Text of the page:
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These are placed at the distance of about two bow-shots, in order that thoenemy may bo everywhere within range. It descends into the sea in two parallel piers or jetties, which slope so gently that 0110 can ascend to tho top from the water flowing between them. The largest ships may approach within two miles of the wall, and, indeed, it is tho very place at which visitors should, iu future, disembark."
The members of the embassy landed under an escort of a dozen soldiers, for the purpose of exploring tho Wall, but their intention was verv- civilly resisted by a force of three hundred Tartar horsemen, whom they could easily have kept at bay with the twelve bayonets of their escort and the revolvers of the civilians; but the French envoy was unwilling to engage in a quarrel upon a mere matter of curiosity. The Frenchparty •were astonished to find that their Tartar friends, encamped almost at the gates of the capital, were not even aware of the fact that their government had been at war with France and England.
The visit to Japan occupies little more than fifty pages. The most notable thing in it is, an account of a misunderstanding occasioned by the manner in which the French envoy entered Yedo in the chair of state he
had brought with him from China. The incident is not without interest, as showing how easily Europeans may be led, by their ignorance of Japanese peculiarities, into giving unintentional offence:—
"The evening before, in the historical chair which had figured nt Tien-tsin, Baron Gros had in.nil- his entrance into the town, curried by eight Japanese coolies decked out as Chinamen. Now, it appears that it is a thing quite unknown in Japan, tin- a native to nppcar in Chinese garments; it is an enormity — a violation of all propriety. It is more; it is a crime. On this occasion, the unfortunate coolies were not considered the only guilty parties. Six hundred Japanese officials, who had not prevented tho offence, were sentenced to a hundred days' imprisonment! Here, then, was a total of sixty thousand days imprisonment, all on account of this unlucky palnnquin. The ambassador was much annoyed when ho heard of this proceeding, and took caro to get the prisoners immediately liberated. But if a wholesome respect for Japanese legislation had been taught tho two hundred officers sent by tho ta'icoon to guard and watch us, they had also been alarmed to an extent painful to us, lest we should be found wanting in respect for those rites to which the government attached so much importance, without their having it in their power to keep as right."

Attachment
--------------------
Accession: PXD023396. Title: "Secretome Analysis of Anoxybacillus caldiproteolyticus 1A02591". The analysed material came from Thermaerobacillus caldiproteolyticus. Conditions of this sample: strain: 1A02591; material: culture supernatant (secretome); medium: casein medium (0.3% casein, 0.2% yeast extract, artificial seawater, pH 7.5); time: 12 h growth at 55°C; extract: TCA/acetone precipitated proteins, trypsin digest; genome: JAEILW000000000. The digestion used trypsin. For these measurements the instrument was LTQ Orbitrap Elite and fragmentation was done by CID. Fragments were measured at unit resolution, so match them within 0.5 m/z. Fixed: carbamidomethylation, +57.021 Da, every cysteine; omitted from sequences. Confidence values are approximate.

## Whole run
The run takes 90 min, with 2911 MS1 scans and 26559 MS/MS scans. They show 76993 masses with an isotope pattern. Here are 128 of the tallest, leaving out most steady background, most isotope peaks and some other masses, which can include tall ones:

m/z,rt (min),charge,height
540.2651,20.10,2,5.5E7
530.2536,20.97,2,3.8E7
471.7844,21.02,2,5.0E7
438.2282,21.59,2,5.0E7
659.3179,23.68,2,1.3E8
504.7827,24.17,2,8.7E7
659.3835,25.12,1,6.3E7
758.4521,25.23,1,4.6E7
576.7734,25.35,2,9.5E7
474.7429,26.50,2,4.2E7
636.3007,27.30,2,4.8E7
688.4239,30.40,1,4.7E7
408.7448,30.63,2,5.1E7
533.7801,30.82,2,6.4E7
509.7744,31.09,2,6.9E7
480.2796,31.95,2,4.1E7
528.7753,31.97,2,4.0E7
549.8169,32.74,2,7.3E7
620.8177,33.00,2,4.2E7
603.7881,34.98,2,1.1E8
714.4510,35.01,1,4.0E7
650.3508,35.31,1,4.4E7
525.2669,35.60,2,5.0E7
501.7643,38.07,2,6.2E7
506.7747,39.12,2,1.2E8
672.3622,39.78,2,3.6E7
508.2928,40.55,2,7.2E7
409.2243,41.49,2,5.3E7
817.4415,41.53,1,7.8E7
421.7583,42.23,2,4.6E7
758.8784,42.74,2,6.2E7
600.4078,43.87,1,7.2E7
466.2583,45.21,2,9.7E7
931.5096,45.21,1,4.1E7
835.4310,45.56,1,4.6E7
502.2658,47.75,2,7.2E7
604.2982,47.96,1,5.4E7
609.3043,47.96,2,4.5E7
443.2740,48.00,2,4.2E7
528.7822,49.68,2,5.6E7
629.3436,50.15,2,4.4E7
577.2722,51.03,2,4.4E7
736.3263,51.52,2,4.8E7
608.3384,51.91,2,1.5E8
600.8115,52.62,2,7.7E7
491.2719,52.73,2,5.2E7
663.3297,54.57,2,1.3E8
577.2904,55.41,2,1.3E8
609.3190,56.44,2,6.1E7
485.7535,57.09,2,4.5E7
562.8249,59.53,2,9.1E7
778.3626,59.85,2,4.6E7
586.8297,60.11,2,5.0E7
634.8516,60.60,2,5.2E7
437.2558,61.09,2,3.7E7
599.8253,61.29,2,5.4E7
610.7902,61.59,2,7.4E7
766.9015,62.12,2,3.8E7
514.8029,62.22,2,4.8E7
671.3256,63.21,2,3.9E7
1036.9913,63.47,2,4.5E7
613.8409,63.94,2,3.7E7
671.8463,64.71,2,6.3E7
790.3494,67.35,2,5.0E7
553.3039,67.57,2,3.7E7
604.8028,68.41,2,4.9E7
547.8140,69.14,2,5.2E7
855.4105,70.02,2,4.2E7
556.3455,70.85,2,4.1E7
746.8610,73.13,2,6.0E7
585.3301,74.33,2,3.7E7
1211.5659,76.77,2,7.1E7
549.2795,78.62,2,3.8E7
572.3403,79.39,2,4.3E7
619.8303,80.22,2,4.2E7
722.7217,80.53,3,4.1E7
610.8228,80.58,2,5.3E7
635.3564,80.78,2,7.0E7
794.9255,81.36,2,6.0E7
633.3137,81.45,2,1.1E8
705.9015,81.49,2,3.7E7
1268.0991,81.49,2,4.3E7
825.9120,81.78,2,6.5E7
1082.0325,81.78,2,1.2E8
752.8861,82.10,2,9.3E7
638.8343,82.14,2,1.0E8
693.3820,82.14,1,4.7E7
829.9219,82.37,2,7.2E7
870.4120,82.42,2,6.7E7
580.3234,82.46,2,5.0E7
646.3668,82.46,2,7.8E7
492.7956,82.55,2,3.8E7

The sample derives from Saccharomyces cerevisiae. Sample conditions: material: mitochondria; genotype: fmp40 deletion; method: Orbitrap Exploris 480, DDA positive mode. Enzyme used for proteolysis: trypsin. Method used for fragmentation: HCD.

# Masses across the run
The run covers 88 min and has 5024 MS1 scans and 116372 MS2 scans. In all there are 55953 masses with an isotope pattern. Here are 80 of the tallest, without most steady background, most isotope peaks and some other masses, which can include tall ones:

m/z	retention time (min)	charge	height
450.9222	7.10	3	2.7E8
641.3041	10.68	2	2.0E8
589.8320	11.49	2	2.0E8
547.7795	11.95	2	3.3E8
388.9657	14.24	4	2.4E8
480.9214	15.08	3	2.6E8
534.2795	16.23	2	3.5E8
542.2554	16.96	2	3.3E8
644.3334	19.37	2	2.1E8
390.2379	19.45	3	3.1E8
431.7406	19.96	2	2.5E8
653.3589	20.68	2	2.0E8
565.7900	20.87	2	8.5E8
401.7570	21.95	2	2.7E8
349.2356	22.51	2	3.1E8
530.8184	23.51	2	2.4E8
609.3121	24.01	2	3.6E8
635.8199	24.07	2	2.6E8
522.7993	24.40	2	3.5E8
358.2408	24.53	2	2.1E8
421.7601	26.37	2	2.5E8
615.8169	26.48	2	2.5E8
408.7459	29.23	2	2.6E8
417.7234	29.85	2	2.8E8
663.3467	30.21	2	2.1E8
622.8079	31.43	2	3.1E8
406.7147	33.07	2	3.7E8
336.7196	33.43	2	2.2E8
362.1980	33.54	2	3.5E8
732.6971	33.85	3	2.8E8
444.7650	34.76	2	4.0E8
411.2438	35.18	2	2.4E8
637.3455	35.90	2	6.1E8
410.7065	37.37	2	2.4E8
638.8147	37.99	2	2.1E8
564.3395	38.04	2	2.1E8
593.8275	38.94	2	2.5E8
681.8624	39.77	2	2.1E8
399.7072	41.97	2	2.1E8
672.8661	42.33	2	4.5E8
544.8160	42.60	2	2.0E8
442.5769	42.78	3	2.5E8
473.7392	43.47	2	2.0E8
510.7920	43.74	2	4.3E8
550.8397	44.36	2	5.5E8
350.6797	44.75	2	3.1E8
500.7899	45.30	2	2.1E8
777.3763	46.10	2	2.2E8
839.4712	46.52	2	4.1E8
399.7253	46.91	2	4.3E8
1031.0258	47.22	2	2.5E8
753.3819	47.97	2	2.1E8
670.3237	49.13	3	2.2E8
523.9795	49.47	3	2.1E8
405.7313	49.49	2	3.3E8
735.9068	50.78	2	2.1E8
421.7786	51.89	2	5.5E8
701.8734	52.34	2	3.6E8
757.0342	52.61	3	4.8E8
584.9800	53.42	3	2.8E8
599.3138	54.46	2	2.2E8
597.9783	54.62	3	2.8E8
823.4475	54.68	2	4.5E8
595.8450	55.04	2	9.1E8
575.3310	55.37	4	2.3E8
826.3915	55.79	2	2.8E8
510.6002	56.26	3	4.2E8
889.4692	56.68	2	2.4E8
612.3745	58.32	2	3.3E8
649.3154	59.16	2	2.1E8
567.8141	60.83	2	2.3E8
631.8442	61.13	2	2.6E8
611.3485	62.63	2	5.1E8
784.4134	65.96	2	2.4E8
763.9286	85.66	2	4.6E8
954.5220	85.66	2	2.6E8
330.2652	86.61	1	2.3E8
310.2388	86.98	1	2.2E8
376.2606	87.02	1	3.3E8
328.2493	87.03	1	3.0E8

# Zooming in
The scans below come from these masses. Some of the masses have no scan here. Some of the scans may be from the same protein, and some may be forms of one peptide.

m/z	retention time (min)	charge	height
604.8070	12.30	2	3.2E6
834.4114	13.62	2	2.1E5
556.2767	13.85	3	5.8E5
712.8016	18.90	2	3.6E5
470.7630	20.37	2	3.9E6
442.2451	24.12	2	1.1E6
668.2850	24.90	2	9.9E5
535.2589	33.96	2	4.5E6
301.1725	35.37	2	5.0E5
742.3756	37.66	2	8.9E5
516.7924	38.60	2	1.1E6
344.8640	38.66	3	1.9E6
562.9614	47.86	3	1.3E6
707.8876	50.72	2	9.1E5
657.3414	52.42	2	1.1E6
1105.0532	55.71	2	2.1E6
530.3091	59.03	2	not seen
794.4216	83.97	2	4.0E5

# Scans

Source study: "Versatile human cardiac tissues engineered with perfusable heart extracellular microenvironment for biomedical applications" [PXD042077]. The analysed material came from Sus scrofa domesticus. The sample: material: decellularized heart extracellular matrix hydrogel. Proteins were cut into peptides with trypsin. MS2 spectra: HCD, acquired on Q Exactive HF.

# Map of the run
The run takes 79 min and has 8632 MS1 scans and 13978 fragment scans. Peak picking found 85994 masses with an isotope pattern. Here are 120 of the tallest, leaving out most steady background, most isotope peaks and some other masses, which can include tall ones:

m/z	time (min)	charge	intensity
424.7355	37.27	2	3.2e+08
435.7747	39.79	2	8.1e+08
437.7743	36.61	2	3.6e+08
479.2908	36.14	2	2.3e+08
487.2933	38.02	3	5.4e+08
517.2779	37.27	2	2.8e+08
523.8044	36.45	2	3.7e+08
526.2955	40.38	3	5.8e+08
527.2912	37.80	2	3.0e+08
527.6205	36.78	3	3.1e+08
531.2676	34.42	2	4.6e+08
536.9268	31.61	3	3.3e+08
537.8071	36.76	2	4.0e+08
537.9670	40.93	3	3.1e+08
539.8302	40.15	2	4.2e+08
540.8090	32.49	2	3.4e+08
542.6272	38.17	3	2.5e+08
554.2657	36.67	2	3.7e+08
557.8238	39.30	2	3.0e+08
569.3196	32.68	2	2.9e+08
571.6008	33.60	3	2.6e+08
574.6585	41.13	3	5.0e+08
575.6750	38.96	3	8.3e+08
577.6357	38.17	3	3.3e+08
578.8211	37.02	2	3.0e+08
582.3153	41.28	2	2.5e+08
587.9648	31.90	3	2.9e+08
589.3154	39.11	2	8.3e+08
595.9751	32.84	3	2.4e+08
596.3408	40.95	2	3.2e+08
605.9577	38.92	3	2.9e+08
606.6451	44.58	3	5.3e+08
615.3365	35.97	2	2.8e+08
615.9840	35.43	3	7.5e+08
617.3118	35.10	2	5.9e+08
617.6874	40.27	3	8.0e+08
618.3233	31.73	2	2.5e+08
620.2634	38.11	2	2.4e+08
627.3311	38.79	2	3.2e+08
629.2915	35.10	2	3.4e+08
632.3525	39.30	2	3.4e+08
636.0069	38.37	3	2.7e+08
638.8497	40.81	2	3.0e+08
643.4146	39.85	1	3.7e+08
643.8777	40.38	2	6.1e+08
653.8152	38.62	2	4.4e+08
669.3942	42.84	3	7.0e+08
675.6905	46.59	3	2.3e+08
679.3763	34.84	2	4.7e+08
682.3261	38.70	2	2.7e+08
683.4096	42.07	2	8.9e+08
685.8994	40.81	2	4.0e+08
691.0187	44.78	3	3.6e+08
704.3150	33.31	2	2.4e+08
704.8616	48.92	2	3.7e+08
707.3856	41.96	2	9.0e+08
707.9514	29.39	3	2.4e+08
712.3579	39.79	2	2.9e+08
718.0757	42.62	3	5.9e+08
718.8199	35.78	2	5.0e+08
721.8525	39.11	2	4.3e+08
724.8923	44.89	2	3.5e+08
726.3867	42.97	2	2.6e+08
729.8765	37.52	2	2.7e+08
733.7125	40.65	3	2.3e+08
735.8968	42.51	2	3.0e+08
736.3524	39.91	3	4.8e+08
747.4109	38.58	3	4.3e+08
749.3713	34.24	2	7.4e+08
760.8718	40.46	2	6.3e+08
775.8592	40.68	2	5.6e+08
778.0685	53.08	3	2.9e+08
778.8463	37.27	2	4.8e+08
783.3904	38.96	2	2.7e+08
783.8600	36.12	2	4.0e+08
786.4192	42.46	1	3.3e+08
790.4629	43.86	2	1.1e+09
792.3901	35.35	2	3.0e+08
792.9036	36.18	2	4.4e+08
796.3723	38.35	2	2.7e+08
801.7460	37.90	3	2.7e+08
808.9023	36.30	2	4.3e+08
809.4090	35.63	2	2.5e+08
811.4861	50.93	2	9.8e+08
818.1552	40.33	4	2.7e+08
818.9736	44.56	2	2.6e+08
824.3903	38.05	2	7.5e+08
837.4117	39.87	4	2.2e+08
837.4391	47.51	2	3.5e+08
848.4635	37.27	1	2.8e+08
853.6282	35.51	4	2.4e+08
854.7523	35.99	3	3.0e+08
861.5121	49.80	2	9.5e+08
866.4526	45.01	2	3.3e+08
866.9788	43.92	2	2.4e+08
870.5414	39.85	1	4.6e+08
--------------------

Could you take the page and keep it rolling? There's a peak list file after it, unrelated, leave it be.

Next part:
last honrs of La Fayette arc described by M. Gnizot, who belonged to n younger generation; bnt who, in all likelihood, will not see the end of tho French Revolution:—
"No life had ever been more passionately political than his; no man had ever placed his ideas and political sentiments more constantly above nil oilier prepossessions or interests. But politics were uttcrlyuuconnected with his death. Ill for three weeks, ho npproachcd his Inst hour. Bis children and household surrounded his bed; he ceased to speak, and it was doubtful whether he could nil! tec. His con George observed that with uncertain gesture ho sought for tomething in his bosom. lie came to his father's assistance, and placed in his hand a medallion which ho always wore suspended round his neck. M. do La Fayctte raised it to his lips; this was his last motion. That medallion contained n miniature and n lock of hair of Madame do L* Fayctte, his wife, whoso loss ho had mourned for twenty-seven years. Thus, already separated from tho cntiro world, nlono with the thought and imago of tho devoted companion
of his life,—ho died. In arranging his funeral, it was n recognized fact in tho family, that M. do La Fayetto had always wished to bo buried in tho small cemetery adjoining the convent of Picpus, by the side of his wife, in tho midst of victims of tho Revolution, the greater part royalists and aristocrats, whoso ancestors had founded that pious establishment. The desire of the veteran of 1789 was scrupulously respected and complied with. An immense crowd—soldiers, national guards, and populace — accompanied tho funeral procession along tho boulevards and streets of Paris. Arrived at the gate of the convent of Picptis, tho crowd halted ; the interior enclosure could only admit two or throo hundred persons. The family, tho nearest relatives, and tho principal authorities entered, passed through the convent in silence, then across the garden, and finally entered the cemetery. Thero no political manifestation took place; no oration was pronounced ; religion and tho intimate reminiscences of tho soul alone were present; public politics assumed no place near tho death-bed or the gravo of the man whoso life they had occupied and ruled."
From The Saturday Review. JOHNSON'S LIVES OF THE POETS.*